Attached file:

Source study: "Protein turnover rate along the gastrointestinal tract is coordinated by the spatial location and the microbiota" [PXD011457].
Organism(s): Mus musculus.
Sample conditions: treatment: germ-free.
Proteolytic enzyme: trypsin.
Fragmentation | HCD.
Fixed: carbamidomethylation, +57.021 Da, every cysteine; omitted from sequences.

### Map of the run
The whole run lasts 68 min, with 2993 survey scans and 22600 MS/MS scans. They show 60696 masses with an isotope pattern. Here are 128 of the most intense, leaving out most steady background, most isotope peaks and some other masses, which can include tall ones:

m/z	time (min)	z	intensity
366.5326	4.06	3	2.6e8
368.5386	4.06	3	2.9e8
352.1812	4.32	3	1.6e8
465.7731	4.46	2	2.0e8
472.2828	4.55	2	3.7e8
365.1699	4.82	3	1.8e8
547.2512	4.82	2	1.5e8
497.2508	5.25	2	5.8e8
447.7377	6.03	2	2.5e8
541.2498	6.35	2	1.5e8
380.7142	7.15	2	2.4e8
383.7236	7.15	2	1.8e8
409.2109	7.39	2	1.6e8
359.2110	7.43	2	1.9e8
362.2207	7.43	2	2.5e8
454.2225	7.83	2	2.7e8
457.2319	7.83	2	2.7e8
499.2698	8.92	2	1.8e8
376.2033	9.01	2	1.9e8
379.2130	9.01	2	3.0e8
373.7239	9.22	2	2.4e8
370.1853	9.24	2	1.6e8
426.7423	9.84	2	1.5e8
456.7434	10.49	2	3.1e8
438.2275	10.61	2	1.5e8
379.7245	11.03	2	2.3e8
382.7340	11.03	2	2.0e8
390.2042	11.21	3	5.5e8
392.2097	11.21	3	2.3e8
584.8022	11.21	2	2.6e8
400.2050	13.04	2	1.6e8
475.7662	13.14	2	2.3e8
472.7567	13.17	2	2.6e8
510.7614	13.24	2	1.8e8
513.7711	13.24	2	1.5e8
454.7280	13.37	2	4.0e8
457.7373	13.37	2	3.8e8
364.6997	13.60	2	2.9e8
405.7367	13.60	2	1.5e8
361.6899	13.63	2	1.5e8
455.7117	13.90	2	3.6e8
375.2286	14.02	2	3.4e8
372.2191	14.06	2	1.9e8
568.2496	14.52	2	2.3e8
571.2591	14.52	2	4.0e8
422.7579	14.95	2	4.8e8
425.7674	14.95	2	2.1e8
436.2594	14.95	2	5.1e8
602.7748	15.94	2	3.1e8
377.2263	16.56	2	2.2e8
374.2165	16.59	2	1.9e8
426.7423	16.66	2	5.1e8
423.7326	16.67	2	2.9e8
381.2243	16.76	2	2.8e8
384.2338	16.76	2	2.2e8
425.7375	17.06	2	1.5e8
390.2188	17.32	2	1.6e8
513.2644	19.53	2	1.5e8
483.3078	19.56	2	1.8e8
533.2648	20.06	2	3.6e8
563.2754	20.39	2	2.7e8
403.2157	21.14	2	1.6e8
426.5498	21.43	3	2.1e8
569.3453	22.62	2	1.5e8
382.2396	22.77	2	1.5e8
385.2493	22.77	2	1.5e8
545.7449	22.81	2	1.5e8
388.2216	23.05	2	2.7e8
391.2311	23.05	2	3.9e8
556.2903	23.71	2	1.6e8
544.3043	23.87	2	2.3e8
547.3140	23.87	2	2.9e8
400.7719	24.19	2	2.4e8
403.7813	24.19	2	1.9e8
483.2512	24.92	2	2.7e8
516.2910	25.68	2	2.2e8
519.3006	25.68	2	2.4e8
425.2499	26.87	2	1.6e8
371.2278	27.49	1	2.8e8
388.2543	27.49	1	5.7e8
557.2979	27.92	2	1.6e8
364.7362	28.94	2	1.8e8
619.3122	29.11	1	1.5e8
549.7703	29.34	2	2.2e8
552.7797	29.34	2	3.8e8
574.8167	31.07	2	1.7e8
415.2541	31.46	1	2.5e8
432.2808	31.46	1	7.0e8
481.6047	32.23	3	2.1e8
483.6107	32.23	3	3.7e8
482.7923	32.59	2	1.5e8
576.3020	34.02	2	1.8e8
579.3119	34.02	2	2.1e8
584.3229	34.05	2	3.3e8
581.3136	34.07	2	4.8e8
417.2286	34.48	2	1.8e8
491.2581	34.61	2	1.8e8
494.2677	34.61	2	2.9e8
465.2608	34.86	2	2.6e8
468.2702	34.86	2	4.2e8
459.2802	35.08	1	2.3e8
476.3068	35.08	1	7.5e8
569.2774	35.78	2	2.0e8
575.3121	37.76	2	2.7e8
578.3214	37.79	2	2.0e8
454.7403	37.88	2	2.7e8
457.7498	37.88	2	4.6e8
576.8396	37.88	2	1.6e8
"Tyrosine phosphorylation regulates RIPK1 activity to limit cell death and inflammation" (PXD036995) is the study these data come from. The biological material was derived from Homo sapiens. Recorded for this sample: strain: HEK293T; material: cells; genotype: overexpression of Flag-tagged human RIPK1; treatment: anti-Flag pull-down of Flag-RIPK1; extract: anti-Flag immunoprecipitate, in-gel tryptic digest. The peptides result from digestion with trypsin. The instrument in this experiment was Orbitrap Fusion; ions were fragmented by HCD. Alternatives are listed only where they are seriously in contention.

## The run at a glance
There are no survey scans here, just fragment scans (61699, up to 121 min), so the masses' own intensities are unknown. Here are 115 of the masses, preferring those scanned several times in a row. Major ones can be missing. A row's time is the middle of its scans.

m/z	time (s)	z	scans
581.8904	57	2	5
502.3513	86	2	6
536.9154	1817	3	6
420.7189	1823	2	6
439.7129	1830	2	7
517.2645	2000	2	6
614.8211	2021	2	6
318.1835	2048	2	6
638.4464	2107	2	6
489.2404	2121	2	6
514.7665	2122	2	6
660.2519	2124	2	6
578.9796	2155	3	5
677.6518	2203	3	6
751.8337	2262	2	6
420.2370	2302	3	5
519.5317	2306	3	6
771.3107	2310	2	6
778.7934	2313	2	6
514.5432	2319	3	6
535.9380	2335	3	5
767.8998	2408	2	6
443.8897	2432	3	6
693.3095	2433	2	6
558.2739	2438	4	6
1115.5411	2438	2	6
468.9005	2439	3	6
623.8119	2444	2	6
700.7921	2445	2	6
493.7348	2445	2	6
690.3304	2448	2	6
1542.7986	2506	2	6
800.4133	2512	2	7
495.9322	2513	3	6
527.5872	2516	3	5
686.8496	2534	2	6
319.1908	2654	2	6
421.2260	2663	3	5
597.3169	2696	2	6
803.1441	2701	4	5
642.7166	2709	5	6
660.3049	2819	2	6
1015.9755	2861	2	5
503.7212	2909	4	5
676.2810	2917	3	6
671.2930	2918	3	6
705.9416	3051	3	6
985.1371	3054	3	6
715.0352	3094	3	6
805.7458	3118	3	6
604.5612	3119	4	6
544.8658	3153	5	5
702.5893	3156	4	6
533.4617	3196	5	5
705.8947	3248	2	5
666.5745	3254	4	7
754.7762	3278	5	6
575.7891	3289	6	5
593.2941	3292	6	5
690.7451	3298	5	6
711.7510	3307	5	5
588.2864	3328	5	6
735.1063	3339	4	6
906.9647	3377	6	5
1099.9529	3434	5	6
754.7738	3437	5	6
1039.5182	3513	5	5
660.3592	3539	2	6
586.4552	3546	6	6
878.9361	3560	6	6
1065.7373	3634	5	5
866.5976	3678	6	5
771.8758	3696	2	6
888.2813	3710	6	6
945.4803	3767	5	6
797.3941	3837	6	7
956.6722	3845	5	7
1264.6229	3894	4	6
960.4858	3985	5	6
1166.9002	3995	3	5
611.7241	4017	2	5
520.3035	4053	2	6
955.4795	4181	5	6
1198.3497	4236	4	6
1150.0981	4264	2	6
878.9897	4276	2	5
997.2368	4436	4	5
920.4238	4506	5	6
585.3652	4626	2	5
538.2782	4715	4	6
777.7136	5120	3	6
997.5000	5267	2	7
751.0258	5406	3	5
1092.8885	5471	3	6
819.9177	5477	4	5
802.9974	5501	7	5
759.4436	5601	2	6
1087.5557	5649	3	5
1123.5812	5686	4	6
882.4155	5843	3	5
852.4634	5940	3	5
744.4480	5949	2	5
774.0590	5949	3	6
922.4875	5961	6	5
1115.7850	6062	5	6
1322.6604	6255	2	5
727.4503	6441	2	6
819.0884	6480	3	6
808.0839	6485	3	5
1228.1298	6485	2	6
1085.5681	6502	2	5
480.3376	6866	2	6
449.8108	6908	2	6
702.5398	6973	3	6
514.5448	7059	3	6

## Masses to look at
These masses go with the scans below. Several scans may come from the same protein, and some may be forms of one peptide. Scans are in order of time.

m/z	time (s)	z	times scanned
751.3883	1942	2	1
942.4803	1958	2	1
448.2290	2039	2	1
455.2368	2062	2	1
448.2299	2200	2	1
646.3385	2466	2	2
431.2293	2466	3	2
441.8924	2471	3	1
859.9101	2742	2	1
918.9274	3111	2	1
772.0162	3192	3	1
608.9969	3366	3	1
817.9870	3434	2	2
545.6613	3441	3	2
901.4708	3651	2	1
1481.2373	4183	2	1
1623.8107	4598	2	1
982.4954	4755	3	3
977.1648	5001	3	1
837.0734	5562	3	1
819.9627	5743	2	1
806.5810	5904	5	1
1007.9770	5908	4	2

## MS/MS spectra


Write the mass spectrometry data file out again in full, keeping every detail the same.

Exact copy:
Source study: "Protein turnover rate along the gastrointestinal tract is coordinated by the spatial location and the microbiota" [PXD011457].
Organism(s): Mus musculus.
Sample conditions: treatment: germ-free.
Proteolytic enzyme: trypsin.
Fragmentation | HCD.
Fixed: carbamidomethylation, +57.021 Da, every cysteine; omitted from sequences.

### Map of the run
The whole run lasts 68 min, with 2993 survey scans and 22600 MS/MS scans. They show 60696 masses with an isotope pattern. Here are 128 of the most intense, leaving out most steady background, most isotope peaks and some other masses, which can include tall ones:

m/z	time (min)	z	intensity
366.5326	4.06	3	2.6e8
368.5386	4.06	3	2.9e8
352.1812	4.32	3	1.6e8
465.7731	4.46	2	2.0e8
472.2828	4.55	2	3.7e8
365.1699	4.82	3	1.8e8
547.2512	4.82	2	1.5e8
497.2508	5.25	2	5.8e8
447.7377	6.03	2	2.5e8
541.2498	6.35	2	1.5e8
380.7142	7.15	2	2.4e8
383.7236	7.15	2	1.8e8
409.2109	7.39	2	1.6e8
359.2110	7.43	2	1.9e8
362.2207	7.43	2	2.5e8
454.2225	7.83	2	2.7e8
457.2319	7.83	2	2.7e8
499.2698	8.92	2	1.8e8
376.2033	9.01	2	1.9e8
379.2130	9.01	2	3.0e8
373.7239	9.22	2	2.4e8
370.1853	9.24	2	1.6e8
426.7423	9.84	2	1.5e8
456.7434	10.49	2	3.1e8
438.2275	10.61	2	1.5e8
379.7245	11.03	2	2.3e8
382.7340	11.03	2	2.0e8
390.2042	11.21	3	5.5e8
392.2097	11.21	3	2.3e8
584.8022	11.21	2	2.6e8
400.2050	13.04	2	1.6e8
475.7662	13.14	2	2.3e8
472.7567	13.17	2	2.6e8
510.7614	13.24	2	1.8e8
513.7711	13.24	2	1.5e8
454.7280	13.37	2	4.0e8
457.7373	13.37	2	3.8e8
364.6997	13.60	2	2.9e8
405.7367	13.60	2	1.5e8
361.6899	13.63	2	1.5e8
455.7117	13.90	2	3.6e8
375.2286	14.02	2	3.4e8
372.2191	14.06	2	1.9e8
568.2496	14.52	2	2.3e8
571.2591	14.52	2	4.0e8
422.7579	14.95	2	4.8e8
425.7674	14.95	2	2.1e8
436.2594	14.95	2	5.1e8
602.7748	15.94	2	3.1e8
377.2263	16.56	2	2.2e8
374.2165	16.59	2	1.9e8
426.7423	16.66	2	5.1e8
423.7326	16.67	2	2.9e8
381.2243	16.76	2	2.8e8
384.2338	16.76	2	2.2e8
425.7375	17.06	2	1.5e8
390.2188	17.32	2	1.6e8
513.2644	19.53	2	1.5e8
483.3078	19.56	2	1.8e8
533.2648	20.06	2	3.6e8
563.2754	20.39	2	2.7e8
403.2157	21.14	2	1.6e8
426.5498	21.43	3	2.1e8
569.3453	22.62	2	1.5e8
382.2396	22.77	2	1.5e8
385.2493	22.77	2	1.5e8
545.7449	22.81	2	1.5e8
388.2216	23.05	2	2.7e8
391.2311	23.05	2	3.9e8
556.2903	23.71	2	1.6e8
544.3043	23.87	2	2.3e8
547.3140	23.87	2	2.9e8
400.7719	24.19	2	2.4e8
403.7813	24.19	2	1.9e8
483.2512	24.92	2	2.7e8
516.2910	25.68	2	2.2e8
519.3006	25.68	2	2.4e8
425.2499	26.87	2	1.6e8
371.2278	27.49	1	2.8e8
388.2543	27.49	1	5.7e8
557.2979	27.92	2	1.6e8
364.7362	28.94	2	1.8e8
619.3122	29.11	1	1.5e8
549.7703	29.34	2	2.2e8
552.7797	29.34	2	3.8e8
574.8167	31.07	2	1.7e8
415.2541	31.46	1	2.5e8
432.2808	31.46	1	7.0e8
481.6047	32.23	3	2.1e8
483.6107	32.23	3	3.7e8
482.7923	32.59	2	1.5e8
576.3020	34.02	2	1.8e8
579.3119	34.02	2	2.1e8
584.3229	34.05	2	3.3e8
581.3136	34.07	2	4.8e8
417.2286	34.48	2	1.8e8
491.2581	34.61	2	1.8e8
494.2677	34.61	2	2.9e8
465.2608	34.86	2	2.6e8
468.2702	34.86	2	4.2e8
459.2802	35.08	1	2.3e8
476.3068	35.08	1	7.5e8
569.2774	35.78	2	2.0e8
575.3121	37.76	2	2.7e8
578.3214	37.79	2	2.0e8
454.7403	37.88	2	2.7e8
457.7498	37.88	2	4.6e8
576.8396	37.88	2	1.6e8
"Tyrosine phosphorylation regulates RIPK1 activity to limit cell death and inflammation" (PXD036995) is the study these data come from. The biological material was derived from Homo sapiens. Recorded for this sample: strain: HEK293T; material: cells; genotype: overexpression of Flag-tagged human RIPK1; treatment: anti-Flag pull-down of Flag-RIPK1; extract: anti-Flag immunoprecipitate, in-gel tryptic digest. The peptides result from digestion with trypsin. The instrument in this experiment was Orbitrap Fusion; ions were fragmented by HCD. Alternatives are listed only where they are seriously in contention.

## The run at a glance
There are no survey scans here, just fragment scans (61699, up to 121 min), so the masses' own intensities are unknown. Here are 115 of the masses, preferring those scanned several times in a row. Major ones can be missing. A row's time is the middle of its scans.

m/z	time (s)	z	scans
581.8904	57	2	5
502.3513	86	2	6
536.9154	1817	3	6
420.7189	1823	2	6
439.7129	1830	2	7
517.2645	2000	2	6
614.8211	2021	2	6
318.1835	2048	2	6
638.4464	2107	2	6
489.2404	2121	2	6
514.7665	2122	2	6
660.2519	2124	2	6
578.9796	2155	3	5
677.6518	2203	3	6
751.8337	2262	2	6
420.2370	2302	3	5
519.5317	2306	3	6
771.3107	2310	2	6
778.7934	2313	2	6
514.5432	2319	3	6
535.9380	2335	3	5
767.8998	2408	2	6
443.8897	2432	3	6
693.3095	2433	2	6
558.2739	2438	4	6
1115.5411	2438	2	6
468.9005	2439	3	6
623.8119	2444	2	6
700.7921	2445	2	6
493.7348	2445	2	6
690.3304	2448	2	6
1542.7986	2506	2	6
800.4133	2512	2	7
495.9322	2513	3	6
527.5872	2516	3	5
686.8496	2534	2	6
319.1908	2654	2	6
421.2260	2663	3	5
597.3169	2696	2	6
803.1441	2701	4	5
642.7166	2709	5	6
660.3049	2819	2	6
1015.9755	2861	2	5
503.7212	2909	4	5
676.2810	2917	3	6
671.2930	2918	3	6
705.9416	3051	3	6
985.1371	3054	3	6
715.0352	3094	3	6
805.7458	3118	3	6
604.5612	3119	4	6
544.8658	3153	5	5
702.5893	3156	4	6
533.4617	3196	5	5
705.8947	3248	2	5
666.5745	3254	4	7
754.7762	3278	5	6
575.7891	3289	6	5
593.2941	3292	6	5
690.7451	3298	5	6
711.7510	3307	5	5
588.2864	3328	5	6
735.1063	3339	4	6
906.9647	3377	6	5
1099.9529	3434	5	6
754.7738	3437	5	6
1039.5182	3513	5	5
660.3592	3539	2	6
586.4552	3546	6	6
878.9361	3560	6	6
1065.7373	3634	5	5
866.5976	3678	6	5
771.8758	3696	2	6
888.2813	3710	6	6
945.4803	3767	5	6
797.3941	3837	6	7
956.6722	3845	5	7
1264.6229	3894	4	6
960.4858	3985	5	6
1166.9002	3995	3	5
611.7241	4017	2	5
520.3035	4053	2	6
955.4795	4181	5	6
1198.3497	4236	4	6
1150.0981	4264	2	6
878.9897	4276	2	5
997.2368	4436	4	5
920.4238	4506	5	6
585.3652	4626	2	5
538.2782	4715	4	6
777.7136	5120	3	6
997.5000	5267	2	7
751.0258	5406	3	5
1092.8885	5471	3	6
819.9177	5477	4	5
802.9974	5501	7	5
759.4436	5601	2	6
1087.5557	5649	3	5
1123.5812	5686	4	6
882.4155	5843	3	5
852.4634	5940	3	5
744.4480	5949	2	5
774.0590	5949	3	6
922.4875	5961	6	5
1115.7850	6062	5	6
1322.6604	6255	2	5
727.4503	6441	2	6
819.0884	6480	3	6
808.0839	6485	3	5
1228.1298	6485	2	6
1085.5681	6502	2	5
480.3376	6866	2	6
449.8108	6908	2	6
702.5398	6973	3	6
514.5448	7059	3	6

## Masses to look at
These masses go with the scans below. Several scans may come from the same protein, and some may be forms of one peptide. Scans are in order of time.

m/z	time (s)	z	times scanned
751.3883	1942	2	1
942.4803	1958	2	1
448.2290	2039	2	1
455.2368	2062	2	1
448.2299	2200	2	1
646.3385	2466	2	2
431.2293	2466	3	2
441.8924	2471	3	1
859.9101	2742	2	1
918.9274	3111	2	1
772.0162	3192	3	1
608.9969	3366	3	1
817.9870	3434	2	2
545.6613	3441	3	2
901.4708	3651	2	1
1481.2373	4183	2	1
1623.8107	4598	2	1
982.4954	4755	3	3
977.1648	5001	3	1
837.0734	5562	3	1
819.9627	5743	2	1
806.5810	5904	5	1
1007.9770	5908	4	2

## MS/MS spectra